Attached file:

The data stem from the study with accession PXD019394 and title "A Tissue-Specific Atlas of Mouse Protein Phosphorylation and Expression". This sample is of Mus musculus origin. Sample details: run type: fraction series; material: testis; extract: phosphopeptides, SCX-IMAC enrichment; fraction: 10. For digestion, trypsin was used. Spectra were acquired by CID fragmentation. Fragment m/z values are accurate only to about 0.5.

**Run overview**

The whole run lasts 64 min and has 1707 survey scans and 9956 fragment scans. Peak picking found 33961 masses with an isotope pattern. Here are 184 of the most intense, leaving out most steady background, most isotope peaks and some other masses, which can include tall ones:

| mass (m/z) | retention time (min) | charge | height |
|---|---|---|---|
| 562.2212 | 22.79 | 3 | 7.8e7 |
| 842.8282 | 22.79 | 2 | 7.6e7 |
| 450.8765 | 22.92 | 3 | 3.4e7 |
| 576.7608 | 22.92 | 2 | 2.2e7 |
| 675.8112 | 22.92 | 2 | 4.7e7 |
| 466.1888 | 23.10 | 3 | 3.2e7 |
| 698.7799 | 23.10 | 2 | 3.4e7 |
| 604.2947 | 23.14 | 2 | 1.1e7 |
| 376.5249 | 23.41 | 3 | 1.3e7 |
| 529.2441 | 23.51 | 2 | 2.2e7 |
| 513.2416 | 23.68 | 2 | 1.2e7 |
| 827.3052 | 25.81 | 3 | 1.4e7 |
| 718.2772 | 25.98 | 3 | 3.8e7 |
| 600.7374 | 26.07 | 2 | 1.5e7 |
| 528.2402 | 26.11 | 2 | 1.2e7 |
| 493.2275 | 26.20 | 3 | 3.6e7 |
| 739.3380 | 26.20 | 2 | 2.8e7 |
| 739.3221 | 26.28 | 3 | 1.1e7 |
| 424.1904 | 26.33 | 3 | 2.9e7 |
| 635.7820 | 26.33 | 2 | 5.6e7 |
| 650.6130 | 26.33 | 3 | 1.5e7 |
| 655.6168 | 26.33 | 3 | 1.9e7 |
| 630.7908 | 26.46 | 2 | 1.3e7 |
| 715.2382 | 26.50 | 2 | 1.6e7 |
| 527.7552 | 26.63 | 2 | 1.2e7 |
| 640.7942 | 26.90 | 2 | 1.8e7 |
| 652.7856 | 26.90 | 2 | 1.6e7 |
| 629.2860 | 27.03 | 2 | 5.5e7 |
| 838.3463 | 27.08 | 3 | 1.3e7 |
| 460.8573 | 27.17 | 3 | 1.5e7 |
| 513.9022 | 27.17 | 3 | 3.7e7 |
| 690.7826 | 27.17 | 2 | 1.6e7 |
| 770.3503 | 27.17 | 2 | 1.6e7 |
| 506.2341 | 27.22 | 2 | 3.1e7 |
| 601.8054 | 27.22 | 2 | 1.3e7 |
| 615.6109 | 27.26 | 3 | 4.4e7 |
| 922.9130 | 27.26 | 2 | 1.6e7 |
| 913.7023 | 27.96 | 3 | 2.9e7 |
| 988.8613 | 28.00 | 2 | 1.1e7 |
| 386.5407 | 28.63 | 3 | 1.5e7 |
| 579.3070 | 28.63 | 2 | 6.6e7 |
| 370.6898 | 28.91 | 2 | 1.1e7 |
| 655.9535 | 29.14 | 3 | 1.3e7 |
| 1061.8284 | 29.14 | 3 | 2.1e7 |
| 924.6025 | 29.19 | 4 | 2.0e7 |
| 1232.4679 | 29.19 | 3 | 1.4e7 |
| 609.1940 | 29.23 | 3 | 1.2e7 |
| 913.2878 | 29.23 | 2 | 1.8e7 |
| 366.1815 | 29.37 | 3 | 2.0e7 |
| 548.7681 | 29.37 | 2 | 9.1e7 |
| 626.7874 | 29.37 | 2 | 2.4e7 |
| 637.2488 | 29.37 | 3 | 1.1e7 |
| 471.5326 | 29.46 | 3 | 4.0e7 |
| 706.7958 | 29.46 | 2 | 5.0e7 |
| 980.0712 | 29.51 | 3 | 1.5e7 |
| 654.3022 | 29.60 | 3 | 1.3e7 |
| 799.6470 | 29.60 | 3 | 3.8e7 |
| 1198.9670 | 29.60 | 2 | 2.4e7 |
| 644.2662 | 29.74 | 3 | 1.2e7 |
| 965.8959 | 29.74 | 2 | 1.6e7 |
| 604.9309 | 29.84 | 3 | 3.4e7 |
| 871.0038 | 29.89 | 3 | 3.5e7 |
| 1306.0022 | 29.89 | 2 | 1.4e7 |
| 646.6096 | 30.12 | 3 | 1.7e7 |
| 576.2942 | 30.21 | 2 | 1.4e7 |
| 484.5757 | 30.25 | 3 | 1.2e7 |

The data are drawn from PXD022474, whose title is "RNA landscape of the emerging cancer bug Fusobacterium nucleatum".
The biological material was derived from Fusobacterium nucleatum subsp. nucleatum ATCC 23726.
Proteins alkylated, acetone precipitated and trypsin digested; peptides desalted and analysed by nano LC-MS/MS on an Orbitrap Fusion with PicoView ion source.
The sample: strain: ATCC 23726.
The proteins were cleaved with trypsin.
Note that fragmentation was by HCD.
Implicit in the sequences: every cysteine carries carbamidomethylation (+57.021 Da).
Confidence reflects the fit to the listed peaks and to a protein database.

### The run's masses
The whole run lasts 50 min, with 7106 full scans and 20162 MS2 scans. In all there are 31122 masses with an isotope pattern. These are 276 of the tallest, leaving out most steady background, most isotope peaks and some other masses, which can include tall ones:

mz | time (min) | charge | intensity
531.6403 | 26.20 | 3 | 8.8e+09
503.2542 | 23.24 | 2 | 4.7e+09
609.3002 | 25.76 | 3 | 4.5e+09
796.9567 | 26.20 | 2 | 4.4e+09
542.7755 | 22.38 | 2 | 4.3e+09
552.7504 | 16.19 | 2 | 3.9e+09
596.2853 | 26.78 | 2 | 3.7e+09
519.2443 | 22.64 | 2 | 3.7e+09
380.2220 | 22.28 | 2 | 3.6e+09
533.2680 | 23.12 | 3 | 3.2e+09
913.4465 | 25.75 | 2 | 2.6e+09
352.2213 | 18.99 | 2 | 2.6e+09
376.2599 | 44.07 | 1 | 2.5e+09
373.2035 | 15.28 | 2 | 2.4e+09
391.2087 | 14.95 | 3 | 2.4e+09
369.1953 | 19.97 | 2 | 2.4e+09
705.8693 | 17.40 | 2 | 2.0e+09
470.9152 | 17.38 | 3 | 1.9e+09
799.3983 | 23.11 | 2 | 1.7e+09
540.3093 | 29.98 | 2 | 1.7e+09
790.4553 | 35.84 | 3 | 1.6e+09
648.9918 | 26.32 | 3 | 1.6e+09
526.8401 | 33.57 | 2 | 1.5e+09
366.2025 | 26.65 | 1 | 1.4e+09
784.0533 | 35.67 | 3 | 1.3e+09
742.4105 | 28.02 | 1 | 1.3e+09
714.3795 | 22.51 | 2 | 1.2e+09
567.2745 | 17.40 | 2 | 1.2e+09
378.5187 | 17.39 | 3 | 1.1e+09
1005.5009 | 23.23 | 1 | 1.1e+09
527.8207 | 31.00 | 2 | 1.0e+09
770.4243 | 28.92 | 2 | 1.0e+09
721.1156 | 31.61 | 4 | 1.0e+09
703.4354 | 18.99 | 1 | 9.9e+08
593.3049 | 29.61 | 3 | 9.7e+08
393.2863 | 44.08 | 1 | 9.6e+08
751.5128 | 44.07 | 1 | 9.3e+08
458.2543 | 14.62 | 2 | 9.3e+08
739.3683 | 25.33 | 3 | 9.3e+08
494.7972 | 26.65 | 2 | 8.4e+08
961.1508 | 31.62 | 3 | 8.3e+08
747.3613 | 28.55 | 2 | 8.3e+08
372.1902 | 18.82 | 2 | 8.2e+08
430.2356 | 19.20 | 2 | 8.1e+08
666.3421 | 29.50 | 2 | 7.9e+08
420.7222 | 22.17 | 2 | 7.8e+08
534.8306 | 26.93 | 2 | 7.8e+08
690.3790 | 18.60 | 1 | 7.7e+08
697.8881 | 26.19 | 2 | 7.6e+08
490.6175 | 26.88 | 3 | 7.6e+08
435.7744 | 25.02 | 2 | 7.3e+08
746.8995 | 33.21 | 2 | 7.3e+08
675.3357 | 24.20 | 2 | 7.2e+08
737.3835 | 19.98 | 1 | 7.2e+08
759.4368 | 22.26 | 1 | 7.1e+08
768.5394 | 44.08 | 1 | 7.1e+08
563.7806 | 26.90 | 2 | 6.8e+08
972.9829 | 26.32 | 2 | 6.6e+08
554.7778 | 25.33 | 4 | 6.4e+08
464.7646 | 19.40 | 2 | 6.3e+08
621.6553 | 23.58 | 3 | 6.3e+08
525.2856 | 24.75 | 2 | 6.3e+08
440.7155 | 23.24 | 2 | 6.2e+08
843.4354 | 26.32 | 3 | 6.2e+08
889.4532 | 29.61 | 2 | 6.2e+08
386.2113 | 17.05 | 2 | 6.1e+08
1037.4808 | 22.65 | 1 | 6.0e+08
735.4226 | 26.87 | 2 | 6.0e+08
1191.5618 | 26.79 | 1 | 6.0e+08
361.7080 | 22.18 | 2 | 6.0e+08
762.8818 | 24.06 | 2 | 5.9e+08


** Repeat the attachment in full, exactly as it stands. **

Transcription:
The data stem from the study with accession PXD019394 and title "A Tissue-Specific Atlas of Mouse Protein Phosphorylation and Expression". This sample is of Mus musculus origin. Sample details: run type: fraction series; material: testis; extract: phosphopeptides, SCX-IMAC enrichment; fraction: 10. For digestion, trypsin was used. Spectra were acquired by CID fragmentation. Fragment m/z values are accurate only to about 0.5.

**Run overview**

The whole run lasts 64 min and has 1707 survey scans and 9956 fragment scans. Peak picking found 33961 masses with an isotope pattern. Here are 184 of the most intense, leaving out most steady background, most isotope peaks and some other masses, which can include tall ones:

| mass (m/z) | retention time (min) | charge | height |
|---|---|---|---|
| 562.2212 | 22.79 | 3 | 7.8e7 |
| 842.8282 | 22.79 | 2 | 7.6e7 |
| 450.8765 | 22.92 | 3 | 3.4e7 |
| 576.7608 | 22.92 | 2 | 2.2e7 |
| 675.8112 | 22.92 | 2 | 4.7e7 |
| 466.1888 | 23.10 | 3 | 3.2e7 |
| 698.7799 | 23.10 | 2 | 3.4e7 |
| 604.2947 | 23.14 | 2 | 1.1e7 |
| 376.5249 | 23.41 | 3 | 1.3e7 |
| 529.2441 | 23.51 | 2 | 2.2e7 |
| 513.2416 | 23.68 | 2 | 1.2e7 |
| 827.3052 | 25.81 | 3 | 1.4e7 |
| 718.2772 | 25.98 | 3 | 3.8e7 |
| 600.7374 | 26.07 | 2 | 1.5e7 |
| 528.2402 | 26.11 | 2 | 1.2e7 |
| 493.2275 | 26.20 | 3 | 3.6e7 |
| 739.3380 | 26.20 | 2 | 2.8e7 |
| 739.3221 | 26.28 | 3 | 1.1e7 |
| 424.1904 | 26.33 | 3 | 2.9e7 |
| 635.7820 | 26.33 | 2 | 5.6e7 |
| 650.6130 | 26.33 | 3 | 1.5e7 |
| 655.6168 | 26.33 | 3 | 1.9e7 |
| 630.7908 | 26.46 | 2 | 1.3e7 |
| 715.2382 | 26.50 | 2 | 1.6e7 |
| 527.7552 | 26.63 | 2 | 1.2e7 |
| 640.7942 | 26.90 | 2 | 1.8e7 |
| 652.7856 | 26.90 | 2 | 1.6e7 |
| 629.2860 | 27.03 | 2 | 5.5e7 |
| 838.3463 | 27.08 | 3 | 1.3e7 |
| 460.8573 | 27.17 | 3 | 1.5e7 |
| 513.9022 | 27.17 | 3 | 3.7e7 |
| 690.7826 | 27.17 | 2 | 1.6e7 |
| 770.3503 | 27.17 | 2 | 1.6e7 |
| 506.2341 | 27.22 | 2 | 3.1e7 |
| 601.8054 | 27.22 | 2 | 1.3e7 |
| 615.6109 | 27.26 | 3 | 4.4e7 |
| 922.9130 | 27.26 | 2 | 1.6e7 |
| 913.7023 | 27.96 | 3 | 2.9e7 |
| 988.8613 | 28.00 | 2 | 1.1e7 |
| 386.5407 | 28.63 | 3 | 1.5e7 |
| 579.3070 | 28.63 | 2 | 6.6e7 |
| 370.6898 | 28.91 | 2 | 1.1e7 |
| 655.9535 | 29.14 | 3 | 1.3e7 |
| 1061.8284 | 29.14 | 3 | 2.1e7 |
| 924.6025 | 29.19 | 4 | 2.0e7 |
| 1232.4679 | 29.19 | 3 | 1.4e7 |
| 609.1940 | 29.23 | 3 | 1.2e7 |
| 913.2878 | 29.23 | 2 | 1.8e7 |
| 366.1815 | 29.37 | 3 | 2.0e7 |
| 548.7681 | 29.37 | 2 | 9.1e7 |
| 626.7874 | 29.37 | 2 | 2.4e7 |
| 637.2488 | 29.37 | 3 | 1.1e7 |
| 471.5326 | 29.46 | 3 | 4.0e7 |
| 706.7958 | 29.46 | 2 | 5.0e7 |
| 980.0712 | 29.51 | 3 | 1.5e7 |
| 654.3022 | 29.60 | 3 | 1.3e7 |
| 799.6470 | 29.60 | 3 | 3.8e7 |
| 1198.9670 | 29.60 | 2 | 2.4e7 |
| 644.2662 | 29.74 | 3 | 1.2e7 |
| 965.8959 | 29.74 | 2 | 1.6e7 |
| 604.9309 | 29.84 | 3 | 3.4e7 |
| 871.0038 | 29.89 | 3 | 3.5e7 |
| 1306.0022 | 29.89 | 2 | 1.4e7 |
| 646.6096 | 30.12 | 3 | 1.7e7 |
| 576.2942 | 30.21 | 2 | 1.4e7 |
| 484.5757 | 30.25 | 3 | 1.2e7 |

The data are drawn from PXD022474, whose title is "RNA landscape of the emerging cancer bug Fusobacterium nucleatum".
The biological material was derived from Fusobacterium nucleatum subsp. nucleatum ATCC 23726.
Proteins alkylated, acetone precipitated and trypsin digested; peptides desalted and analysed by nano LC-MS/MS on an Orbitrap Fusion with PicoView ion source.
The sample: strain: ATCC 23726.
The proteins were cleaved with trypsin.
Note that fragmentation was by HCD.
Implicit in the sequences: every cysteine carries carbamidomethylation (+57.021 Da).
Confidence reflects the fit to the listed peaks and to a protein database.

### The run's masses
The whole run lasts 50 min, with 7106 full scans and 20162 MS2 scans. In all there are 31122 masses with an isotope pattern. These are 276 of the tallest, leaving out most steady background, most isotope peaks and some other masses, which can include tall ones:

mz | time (min) | charge | intensity
531.6403 | 26.20 | 3 | 8.8e+09
503.2542 | 23.24 | 2 | 4.7e+09
609.3002 | 25.76 | 3 | 4.5e+09
796.9567 | 26.20 | 2 | 4.4e+09
542.7755 | 22.38 | 2 | 4.3e+09
552.7504 | 16.19 | 2 | 3.9e+09
596.2853 | 26.78 | 2 | 3.7e+09
519.2443 | 22.64 | 2 | 3.7e+09
380.2220 | 22.28 | 2 | 3.6e+09
533.2680 | 23.12 | 3 | 3.2e+09
913.4465 | 25.75 | 2 | 2.6e+09
352.2213 | 18.99 | 2 | 2.6e+09
376.2599 | 44.07 | 1 | 2.5e+09
373.2035 | 15.28 | 2 | 2.4e+09
391.2087 | 14.95 | 3 | 2.4e+09
369.1953 | 19.97 | 2 | 2.4e+09
705.8693 | 17.40 | 2 | 2.0e+09
470.9152 | 17.38 | 3 | 1.9e+09
799.3983 | 23.11 | 2 | 1.7e+09
540.3093 | 29.98 | 2 | 1.7e+09
790.4553 | 35.84 | 3 | 1.6e+09
648.9918 | 26.32 | 3 | 1.6e+09
526.8401 | 33.57 | 2 | 1.5e+09
366.2025 | 26.65 | 1 | 1.4e+09
784.0533 | 35.67 | 3 | 1.3e+09
742.4105 | 28.02 | 1 | 1.3e+09
714.3795 | 22.51 | 2 | 1.2e+09
567.2745 | 17.40 | 2 | 1.2e+09
378.5187 | 17.39 | 3 | 1.1e+09
1005.5009 | 23.23 | 1 | 1.1e+09
527.8207 | 31.00 | 2 | 1.0e+09
770.4243 | 28.92 | 2 | 1.0e+09
721.1156 | 31.61 | 4 | 1.0e+09
703.4354 | 18.99 | 1 | 9.9e+08
593.3049 | 29.61 | 3 | 9.7e+08
393.2863 | 44.08 | 1 | 9.6e+08
751.5128 | 44.07 | 1 | 9.3e+08
458.2543 | 14.62 | 2 | 9.3e+08
739.3683 | 25.33 | 3 | 9.3e+08
494.7972 | 26.65 | 2 | 8.4e+08
961.1508 | 31.62 | 3 | 8.3e+08
747.3613 | 28.55 | 2 | 8.3e+08
372.1902 | 18.82 | 2 | 8.2e+08
430.2356 | 19.20 | 2 | 8.1e+08
666.3421 | 29.50 | 2 | 7.9e+08
420.7222 | 22.17 | 2 | 7.8e+08
534.8306 | 26.93 | 2 | 7.8e+08
690.3790 | 18.60 | 1 | 7.7e+08
697.8881 | 26.19 | 2 | 7.6e+08
490.6175 | 26.88 | 3 | 7.6e+08
435.7744 | 25.02 | 2 | 7.3e+08
746.8995 | 33.21 | 2 | 7.3e+08
675.3357 | 24.20 | 2 | 7.2e+08
737.3835 | 19.98 | 1 | 7.2e+08
759.4368 | 22.26 | 1 | 7.1e+08
768.5394 | 44.08 | 1 | 7.1e+08
563.7806 | 26.90 | 2 | 6.8e+08
972.9829 | 26.32 | 2 | 6.6e+08
554.7778 | 25.33 | 4 | 6.4e+08
464.7646 | 19.40 | 2 | 6.3e+08
621.6553 | 23.58 | 3 | 6.3e+08
525.2856 | 24.75 | 2 | 6.3e+08
440.7155 | 23.24 | 2 | 6.2e+08
843.4354 | 26.32 | 3 | 6.2e+08
889.4532 | 29.61 | 2 | 6.2e+08
386.2113 | 17.05 | 2 | 6.1e+08
1037.4808 | 22.65 | 1 | 6.0e+08
735.4226 | 26.87 | 2 | 6.0e+08
1191.5618 | 26.79 | 1 | 6.0e+08
361.7080 | 22.18 | 2 | 6.0e+08
762.8818 | 24.06 | 2 | 5.9e+08